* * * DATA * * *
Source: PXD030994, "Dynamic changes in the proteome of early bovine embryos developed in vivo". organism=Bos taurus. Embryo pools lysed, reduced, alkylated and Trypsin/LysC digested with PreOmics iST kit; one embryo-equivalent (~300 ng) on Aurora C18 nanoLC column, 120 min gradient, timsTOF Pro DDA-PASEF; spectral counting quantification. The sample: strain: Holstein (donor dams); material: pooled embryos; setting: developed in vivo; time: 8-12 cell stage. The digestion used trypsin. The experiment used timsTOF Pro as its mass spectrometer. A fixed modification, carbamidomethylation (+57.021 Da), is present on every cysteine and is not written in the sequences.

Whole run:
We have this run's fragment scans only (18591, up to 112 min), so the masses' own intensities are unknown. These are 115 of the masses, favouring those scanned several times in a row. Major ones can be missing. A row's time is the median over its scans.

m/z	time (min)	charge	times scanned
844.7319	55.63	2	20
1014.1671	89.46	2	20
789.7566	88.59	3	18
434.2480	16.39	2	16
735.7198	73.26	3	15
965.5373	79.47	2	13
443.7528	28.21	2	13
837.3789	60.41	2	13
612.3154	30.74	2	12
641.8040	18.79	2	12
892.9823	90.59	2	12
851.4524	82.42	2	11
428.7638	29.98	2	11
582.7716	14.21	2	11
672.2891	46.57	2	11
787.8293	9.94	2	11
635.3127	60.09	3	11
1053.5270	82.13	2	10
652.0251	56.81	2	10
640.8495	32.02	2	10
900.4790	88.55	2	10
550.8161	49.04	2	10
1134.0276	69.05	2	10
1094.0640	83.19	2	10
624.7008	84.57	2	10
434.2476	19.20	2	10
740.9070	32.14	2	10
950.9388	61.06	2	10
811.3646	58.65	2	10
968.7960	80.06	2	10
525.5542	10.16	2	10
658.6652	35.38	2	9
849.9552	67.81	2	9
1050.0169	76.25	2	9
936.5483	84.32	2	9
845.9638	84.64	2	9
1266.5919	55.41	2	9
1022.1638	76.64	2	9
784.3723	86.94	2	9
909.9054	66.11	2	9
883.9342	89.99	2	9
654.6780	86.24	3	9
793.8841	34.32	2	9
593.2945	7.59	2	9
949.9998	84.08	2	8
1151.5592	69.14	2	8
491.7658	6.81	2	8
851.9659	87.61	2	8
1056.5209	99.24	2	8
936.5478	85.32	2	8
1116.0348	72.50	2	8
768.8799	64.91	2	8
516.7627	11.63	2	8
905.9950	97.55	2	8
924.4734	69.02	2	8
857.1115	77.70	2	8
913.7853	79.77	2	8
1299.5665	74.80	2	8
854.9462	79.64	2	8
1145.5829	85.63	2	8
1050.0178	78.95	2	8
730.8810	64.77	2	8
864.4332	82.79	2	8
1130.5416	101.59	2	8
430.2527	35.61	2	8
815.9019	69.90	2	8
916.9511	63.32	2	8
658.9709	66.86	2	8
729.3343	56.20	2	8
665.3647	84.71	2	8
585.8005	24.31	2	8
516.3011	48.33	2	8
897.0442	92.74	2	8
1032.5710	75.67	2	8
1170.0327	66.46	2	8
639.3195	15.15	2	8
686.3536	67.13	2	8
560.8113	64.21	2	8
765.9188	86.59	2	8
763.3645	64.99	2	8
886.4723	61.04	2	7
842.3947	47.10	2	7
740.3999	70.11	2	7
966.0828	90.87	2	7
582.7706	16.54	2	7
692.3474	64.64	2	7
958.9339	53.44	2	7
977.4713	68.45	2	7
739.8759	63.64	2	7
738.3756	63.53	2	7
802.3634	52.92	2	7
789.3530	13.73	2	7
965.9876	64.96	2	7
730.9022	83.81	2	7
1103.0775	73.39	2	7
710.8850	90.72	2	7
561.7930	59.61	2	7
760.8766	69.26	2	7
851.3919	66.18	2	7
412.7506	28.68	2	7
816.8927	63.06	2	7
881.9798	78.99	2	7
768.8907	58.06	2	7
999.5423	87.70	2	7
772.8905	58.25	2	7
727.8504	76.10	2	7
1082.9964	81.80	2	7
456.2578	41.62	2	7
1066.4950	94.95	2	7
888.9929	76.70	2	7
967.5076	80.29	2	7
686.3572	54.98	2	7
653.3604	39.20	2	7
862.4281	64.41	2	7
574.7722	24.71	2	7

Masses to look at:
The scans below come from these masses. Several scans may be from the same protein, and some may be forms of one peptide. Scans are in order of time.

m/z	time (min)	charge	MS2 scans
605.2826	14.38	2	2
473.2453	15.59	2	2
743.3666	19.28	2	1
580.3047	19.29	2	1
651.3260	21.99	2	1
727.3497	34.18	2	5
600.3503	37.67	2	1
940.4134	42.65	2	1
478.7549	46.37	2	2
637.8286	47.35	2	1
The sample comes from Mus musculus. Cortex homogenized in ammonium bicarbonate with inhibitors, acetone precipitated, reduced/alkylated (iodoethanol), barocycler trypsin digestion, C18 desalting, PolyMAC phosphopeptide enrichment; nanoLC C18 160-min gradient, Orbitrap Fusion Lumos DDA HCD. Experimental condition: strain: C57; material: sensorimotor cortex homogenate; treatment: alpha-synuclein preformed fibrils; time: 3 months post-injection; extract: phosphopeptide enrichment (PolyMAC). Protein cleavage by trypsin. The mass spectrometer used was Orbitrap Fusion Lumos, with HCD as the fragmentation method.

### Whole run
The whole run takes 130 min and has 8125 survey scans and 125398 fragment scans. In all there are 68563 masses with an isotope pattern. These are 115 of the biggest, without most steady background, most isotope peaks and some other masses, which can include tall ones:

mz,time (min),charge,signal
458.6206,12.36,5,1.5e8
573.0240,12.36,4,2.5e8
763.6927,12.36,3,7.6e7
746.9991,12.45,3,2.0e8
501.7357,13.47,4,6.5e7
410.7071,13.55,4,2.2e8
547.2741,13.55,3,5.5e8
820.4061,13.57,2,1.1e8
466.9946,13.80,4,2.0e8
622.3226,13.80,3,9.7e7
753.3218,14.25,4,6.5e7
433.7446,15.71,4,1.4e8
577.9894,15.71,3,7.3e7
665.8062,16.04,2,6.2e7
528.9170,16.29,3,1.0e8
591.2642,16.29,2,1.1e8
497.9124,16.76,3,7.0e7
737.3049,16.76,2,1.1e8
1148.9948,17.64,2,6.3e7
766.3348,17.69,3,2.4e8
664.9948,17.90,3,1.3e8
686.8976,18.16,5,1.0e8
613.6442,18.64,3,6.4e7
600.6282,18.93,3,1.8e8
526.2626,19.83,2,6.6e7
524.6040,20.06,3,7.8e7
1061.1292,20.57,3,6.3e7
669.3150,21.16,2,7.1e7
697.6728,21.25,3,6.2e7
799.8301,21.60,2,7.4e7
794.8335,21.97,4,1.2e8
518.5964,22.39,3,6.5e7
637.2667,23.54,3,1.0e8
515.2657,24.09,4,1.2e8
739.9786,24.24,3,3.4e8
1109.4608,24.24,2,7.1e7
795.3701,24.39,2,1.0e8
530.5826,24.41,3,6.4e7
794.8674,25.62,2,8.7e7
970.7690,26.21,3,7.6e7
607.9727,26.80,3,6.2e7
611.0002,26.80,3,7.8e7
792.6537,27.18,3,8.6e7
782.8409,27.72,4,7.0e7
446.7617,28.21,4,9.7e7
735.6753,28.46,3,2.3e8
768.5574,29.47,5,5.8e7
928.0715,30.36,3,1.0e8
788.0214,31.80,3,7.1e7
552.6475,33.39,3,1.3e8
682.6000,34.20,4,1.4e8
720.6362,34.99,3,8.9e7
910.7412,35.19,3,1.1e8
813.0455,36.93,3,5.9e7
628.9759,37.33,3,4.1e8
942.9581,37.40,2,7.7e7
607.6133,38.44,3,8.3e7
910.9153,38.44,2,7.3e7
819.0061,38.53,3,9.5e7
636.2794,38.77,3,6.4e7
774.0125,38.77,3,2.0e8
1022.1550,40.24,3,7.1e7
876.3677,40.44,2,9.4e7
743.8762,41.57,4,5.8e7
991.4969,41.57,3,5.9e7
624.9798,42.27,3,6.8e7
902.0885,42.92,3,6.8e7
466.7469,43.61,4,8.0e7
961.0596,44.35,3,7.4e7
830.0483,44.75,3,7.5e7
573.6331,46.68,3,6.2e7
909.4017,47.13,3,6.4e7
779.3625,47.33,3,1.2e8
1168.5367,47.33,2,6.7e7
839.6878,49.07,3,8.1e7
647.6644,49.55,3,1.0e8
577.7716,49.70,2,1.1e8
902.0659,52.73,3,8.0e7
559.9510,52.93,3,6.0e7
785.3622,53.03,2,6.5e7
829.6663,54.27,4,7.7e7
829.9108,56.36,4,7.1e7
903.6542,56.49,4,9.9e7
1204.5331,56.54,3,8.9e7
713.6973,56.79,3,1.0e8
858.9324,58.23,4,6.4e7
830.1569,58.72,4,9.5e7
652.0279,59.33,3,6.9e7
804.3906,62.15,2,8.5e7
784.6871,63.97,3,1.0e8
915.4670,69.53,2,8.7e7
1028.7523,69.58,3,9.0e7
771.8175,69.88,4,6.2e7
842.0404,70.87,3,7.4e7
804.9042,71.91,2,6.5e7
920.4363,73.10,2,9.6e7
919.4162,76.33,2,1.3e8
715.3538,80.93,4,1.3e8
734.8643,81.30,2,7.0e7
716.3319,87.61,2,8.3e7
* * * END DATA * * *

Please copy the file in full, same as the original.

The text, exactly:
Source: PXD030994, "Dynamic changes in the proteome of early bovine embryos developed in vivo". organism=Bos taurus. Embryo pools lysed, reduced, alkylated and Trypsin/LysC digested with PreOmics iST kit; one embryo-equivalent (~300 ng) on Aurora C18 nanoLC column, 120 min gradient, timsTOF Pro DDA-PASEF; spectral counting quantification. The sample: strain: Holstein (donor dams); material: pooled embryos; setting: developed in vivo; time: 8-12 cell stage. The digestion used trypsin. The experiment used timsTOF Pro as its mass spectrometer. A fixed modification, carbamidomethylation (+57.021 Da), is present on every cysteine and is not written in the sequences.

Whole run:
We have this run's fragment scans only (18591, up to 112 min), so the masses' own intensities are unknown. These are 115 of the masses, favouring those scanned several times in a row. Major ones can be missing. A row's time is the median over its scans.

m/z	time (min)	charge	times scanned
844.7319	55.63	2	20
1014.1671	89.46	2	20
789.7566	88.59	3	18
434.2480	16.39	2	16
735.7198	73.26	3	15
965.5373	79.47	2	13
443.7528	28.21	2	13
837.3789	60.41	2	13
612.3154	30.74	2	12
641.8040	18.79	2	12
892.9823	90.59	2	12
851.4524	82.42	2	11
428.7638	29.98	2	11
582.7716	14.21	2	11
672.2891	46.57	2	11
787.8293	9.94	2	11
635.3127	60.09	3	11
1053.5270	82.13	2	10
652.0251	56.81	2	10
640.8495	32.02	2	10
900.4790	88.55	2	10
550.8161	49.04	2	10
1134.0276	69.05	2	10
1094.0640	83.19	2	10
624.7008	84.57	2	10
434.2476	19.20	2	10
740.9070	32.14	2	10
950.9388	61.06	2	10
811.3646	58.65	2	10
968.7960	80.06	2	10
525.5542	10.16	2	10
658.6652	35.38	2	9
849.9552	67.81	2	9
1050.0169	76.25	2	9
936.5483	84.32	2	9
845.9638	84.64	2	9
1266.5919	55.41	2	9
1022.1638	76.64	2	9
784.3723	86.94	2	9
909.9054	66.11	2	9
883.9342	89.99	2	9
654.6780	86.24	3	9
793.8841	34.32	2	9
593.2945	7.59	2	9
949.9998	84.08	2	8
1151.5592	69.14	2	8
491.7658	6.81	2	8
851.9659	87.61	2	8
1056.5209	99.24	2	8
936.5478	85.32	2	8
1116.0348	72.50	2	8
768.8799	64.91	2	8
516.7627	11.63	2	8
905.9950	97.55	2	8
924.4734	69.02	2	8
857.1115	77.70	2	8
913.7853	79.77	2	8
1299.5665	74.80	2	8
854.9462	79.64	2	8
1145.5829	85.63	2	8
1050.0178	78.95	2	8
730.8810	64.77	2	8
864.4332	82.79	2	8
1130.5416	101.59	2	8
430.2527	35.61	2	8
815.9019	69.90	2	8
916.9511	63.32	2	8
658.9709	66.86	2	8
729.3343	56.20	2	8
665.3647	84.71	2	8
585.8005	24.31	2	8
516.3011	48.33	2	8
897.0442	92.74	2	8
1032.5710	75.67	2	8
1170.0327	66.46	2	8
639.3195	15.15	2	8
686.3536	67.13	2	8
560.8113	64.21	2	8
765.9188	86.59	2	8
763.3645	64.99	2	8
886.4723	61.04	2	7
842.3947	47.10	2	7
740.3999	70.11	2	7
966.0828	90.87	2	7
582.7706	16.54	2	7
692.3474	64.64	2	7
958.9339	53.44	2	7
977.4713	68.45	2	7
739.8759	63.64	2	7
738.3756	63.53	2	7
802.3634	52.92	2	7
789.3530	13.73	2	7
965.9876	64.96	2	7
730.9022	83.81	2	7
1103.0775	73.39	2	7
710.8850	90.72	2	7
561.7930	59.61	2	7
760.8766	69.26	2	7
851.3919	66.18	2	7
412.7506	28.68	2	7
816.8927	63.06	2	7
881.9798	78.99	2	7
768.8907	58.06	2	7
999.5423	87.70	2	7
772.8905	58.25	2	7
727.8504	76.10	2	7
1082.9964	81.80	2	7
456.2578	41.62	2	7
1066.4950	94.95	2	7
888.9929	76.70	2	7
967.5076	80.29	2	7
686.3572	54.98	2	7
653.3604	39.20	2	7
862.4281	64.41	2	7
574.7722	24.71	2	7

Masses to look at:
The scans below come from these masses. Several scans may be from the same protein, and some may be forms of one peptide. Scans are in order of time.

m/z	time (min)	charge	MS2 scans
605.2826	14.38	2	2
473.2453	15.59	2	2
743.3666	19.28	2	1
580.3047	19.29	2	1
651.3260	21.99	2	1
727.3497	34.18	2	5
600.3503	37.67	2	1
940.4134	42.65	2	1
478.7549	46.37	2	2
637.8286	47.35	2	1
The sample comes from Mus musculus. Cortex homogenized in ammonium bicarbonate with inhibitors, acetone precipitated, reduced/alkylated (iodoethanol), barocycler trypsin digestion, C18 desalting, PolyMAC phosphopeptide enrichment; nanoLC C18 160-min gradient, Orbitrap Fusion Lumos DDA HCD. Experimental condition: strain: C57; material: sensorimotor cortex homogenate; treatment: alpha-synuclein preformed fibrils; time: 3 months post-injection; extract: phosphopeptide enrichment (PolyMAC). Protein cleavage by trypsin. The mass spectrometer used was Orbitrap Fusion Lumos, with HCD as the fragmentation method.

### Whole run
The whole run takes 130 min and has 8125 survey scans and 125398 fragment scans. In all there are 68563 masses with an isotope pattern. These are 115 of the biggest, without most steady background, most isotope peaks and some other masses, which can include tall ones:

mz,time (min),charge,signal
458.6206,12.36,5,1.5e8
573.0240,12.36,4,2.5e8
763.6927,12.36,3,7.6e7
746.9991,12.45,3,2.0e8
501.7357,13.47,4,6.5e7
410.7071,13.55,4,2.2e8
547.2741,13.55,3,5.5e8
820.4061,13.57,2,1.1e8
466.9946,13.80,4,2.0e8
622.3226,13.80,3,9.7e7
753.3218,14.25,4,6.5e7
433.7446,15.71,4,1.4e8
577.9894,15.71,3,7.3e7
665.8062,16.04,2,6.2e7
528.9170,16.29,3,1.0e8
591.2642,16.29,2,1.1e8
497.9124,16.76,3,7.0e7
737.3049,16.76,2,1.1e8
1148.9948,17.64,2,6.3e7
766.3348,17.69,3,2.4e8
664.9948,17.90,3,1.3e8
686.8976,18.16,5,1.0e8
613.6442,18.64,3,6.4e7
600.6282,18.93,3,1.8e8
526.2626,19.83,2,6.6e7
524.6040,20.06,3,7.8e7
1061.1292,20.57,3,6.3e7
669.3150,21.16,2,7.1e7
697.6728,21.25,3,6.2e7
799.8301,21.60,2,7.4e7
794.8335,21.97,4,1.2e8
518.5964,22.39,3,6.5e7
637.2667,23.54,3,1.0e8
515.2657,24.09,4,1.2e8
739.9786,24.24,3,3.4e8
1109.4608,24.24,2,7.1e7
795.3701,24.39,2,1.0e8
530.5826,24.41,3,6.4e7
794.8674,25.62,2,8.7e7
970.7690,26.21,3,7.6e7
607.9727,26.80,3,6.2e7
611.0002,26.80,3,7.8e7
792.6537,27.18,3,8.6e7
782.8409,27.72,4,7.0e7
446.7617,28.21,4,9.7e7
735.6753,28.46,3,2.3e8
768.5574,29.47,5,5.8e7
928.0715,30.36,3,1.0e8
788.0214,31.80,3,7.1e7
552.6475,33.39,3,1.3e8
682.6000,34.20,4,1.4e8
720.6362,34.99,3,8.9e7
910.7412,35.19,3,1.1e8
813.0455,36.93,3,5.9e7
628.9759,37.33,3,4.1e8
942.9581,37.40,2,7.7e7
607.6133,38.44,3,8.3e7
910.9153,38.44,2,7.3e7
819.0061,38.53,3,9.5e7
636.2794,38.77,3,6.4e7
774.0125,38.77,3,2.0e8
1022.1550,40.24,3,7.1e7
876.3677,40.44,2,9.4e7
743.8762,41.57,4,5.8e7
991.4969,41.57,3,5.9e7
624.9798,42.27,3,6.8e7
902.0885,42.92,3,6.8e7
466.7469,43.61,4,8.0e7
961.0596,44.35,3,7.4e7
830.0483,44.75,3,7.5e7
573.6331,46.68,3,6.2e7
909.4017,47.13,3,6.4e7
779.3625,47.33,3,1.2e8
1168.5367,47.33,2,6.7e7
839.6878,49.07,3,8.1e7
647.6644,49.55,3,1.0e8
577.7716,49.70,2,1.1e8
902.0659,52.73,3,8.0e7
559.9510,52.93,3,6.0e7
785.3622,53.03,2,6.5e7
829.6663,54.27,4,7.7e7
829.9108,56.36,4,7.1e7
903.6542,56.49,4,9.9e7
1204.5331,56.54,3,8.9e7
713.6973,56.79,3,1.0e8
858.9324,58.23,4,6.4e7
830.1569,58.72,4,9.5e7
652.0279,59.33,3,6.9e7
804.3906,62.15,2,8.5e7
784.6871,63.97,3,1.0e8
915.4670,69.53,2,8.7e7
1028.7523,69.58,3,9.0e7
771.8175,69.88,4,6.2e7
842.0404,70.87,3,7.4e7
804.9042,71.91,2,6.5e7
920.4363,73.10,2,9.6e7
919.4162,76.33,2,1.3e8
715.3538,80.93,4,1.3e8
734.8643,81.30,2,7.0e7
716.3319,87.61,2,8.3e7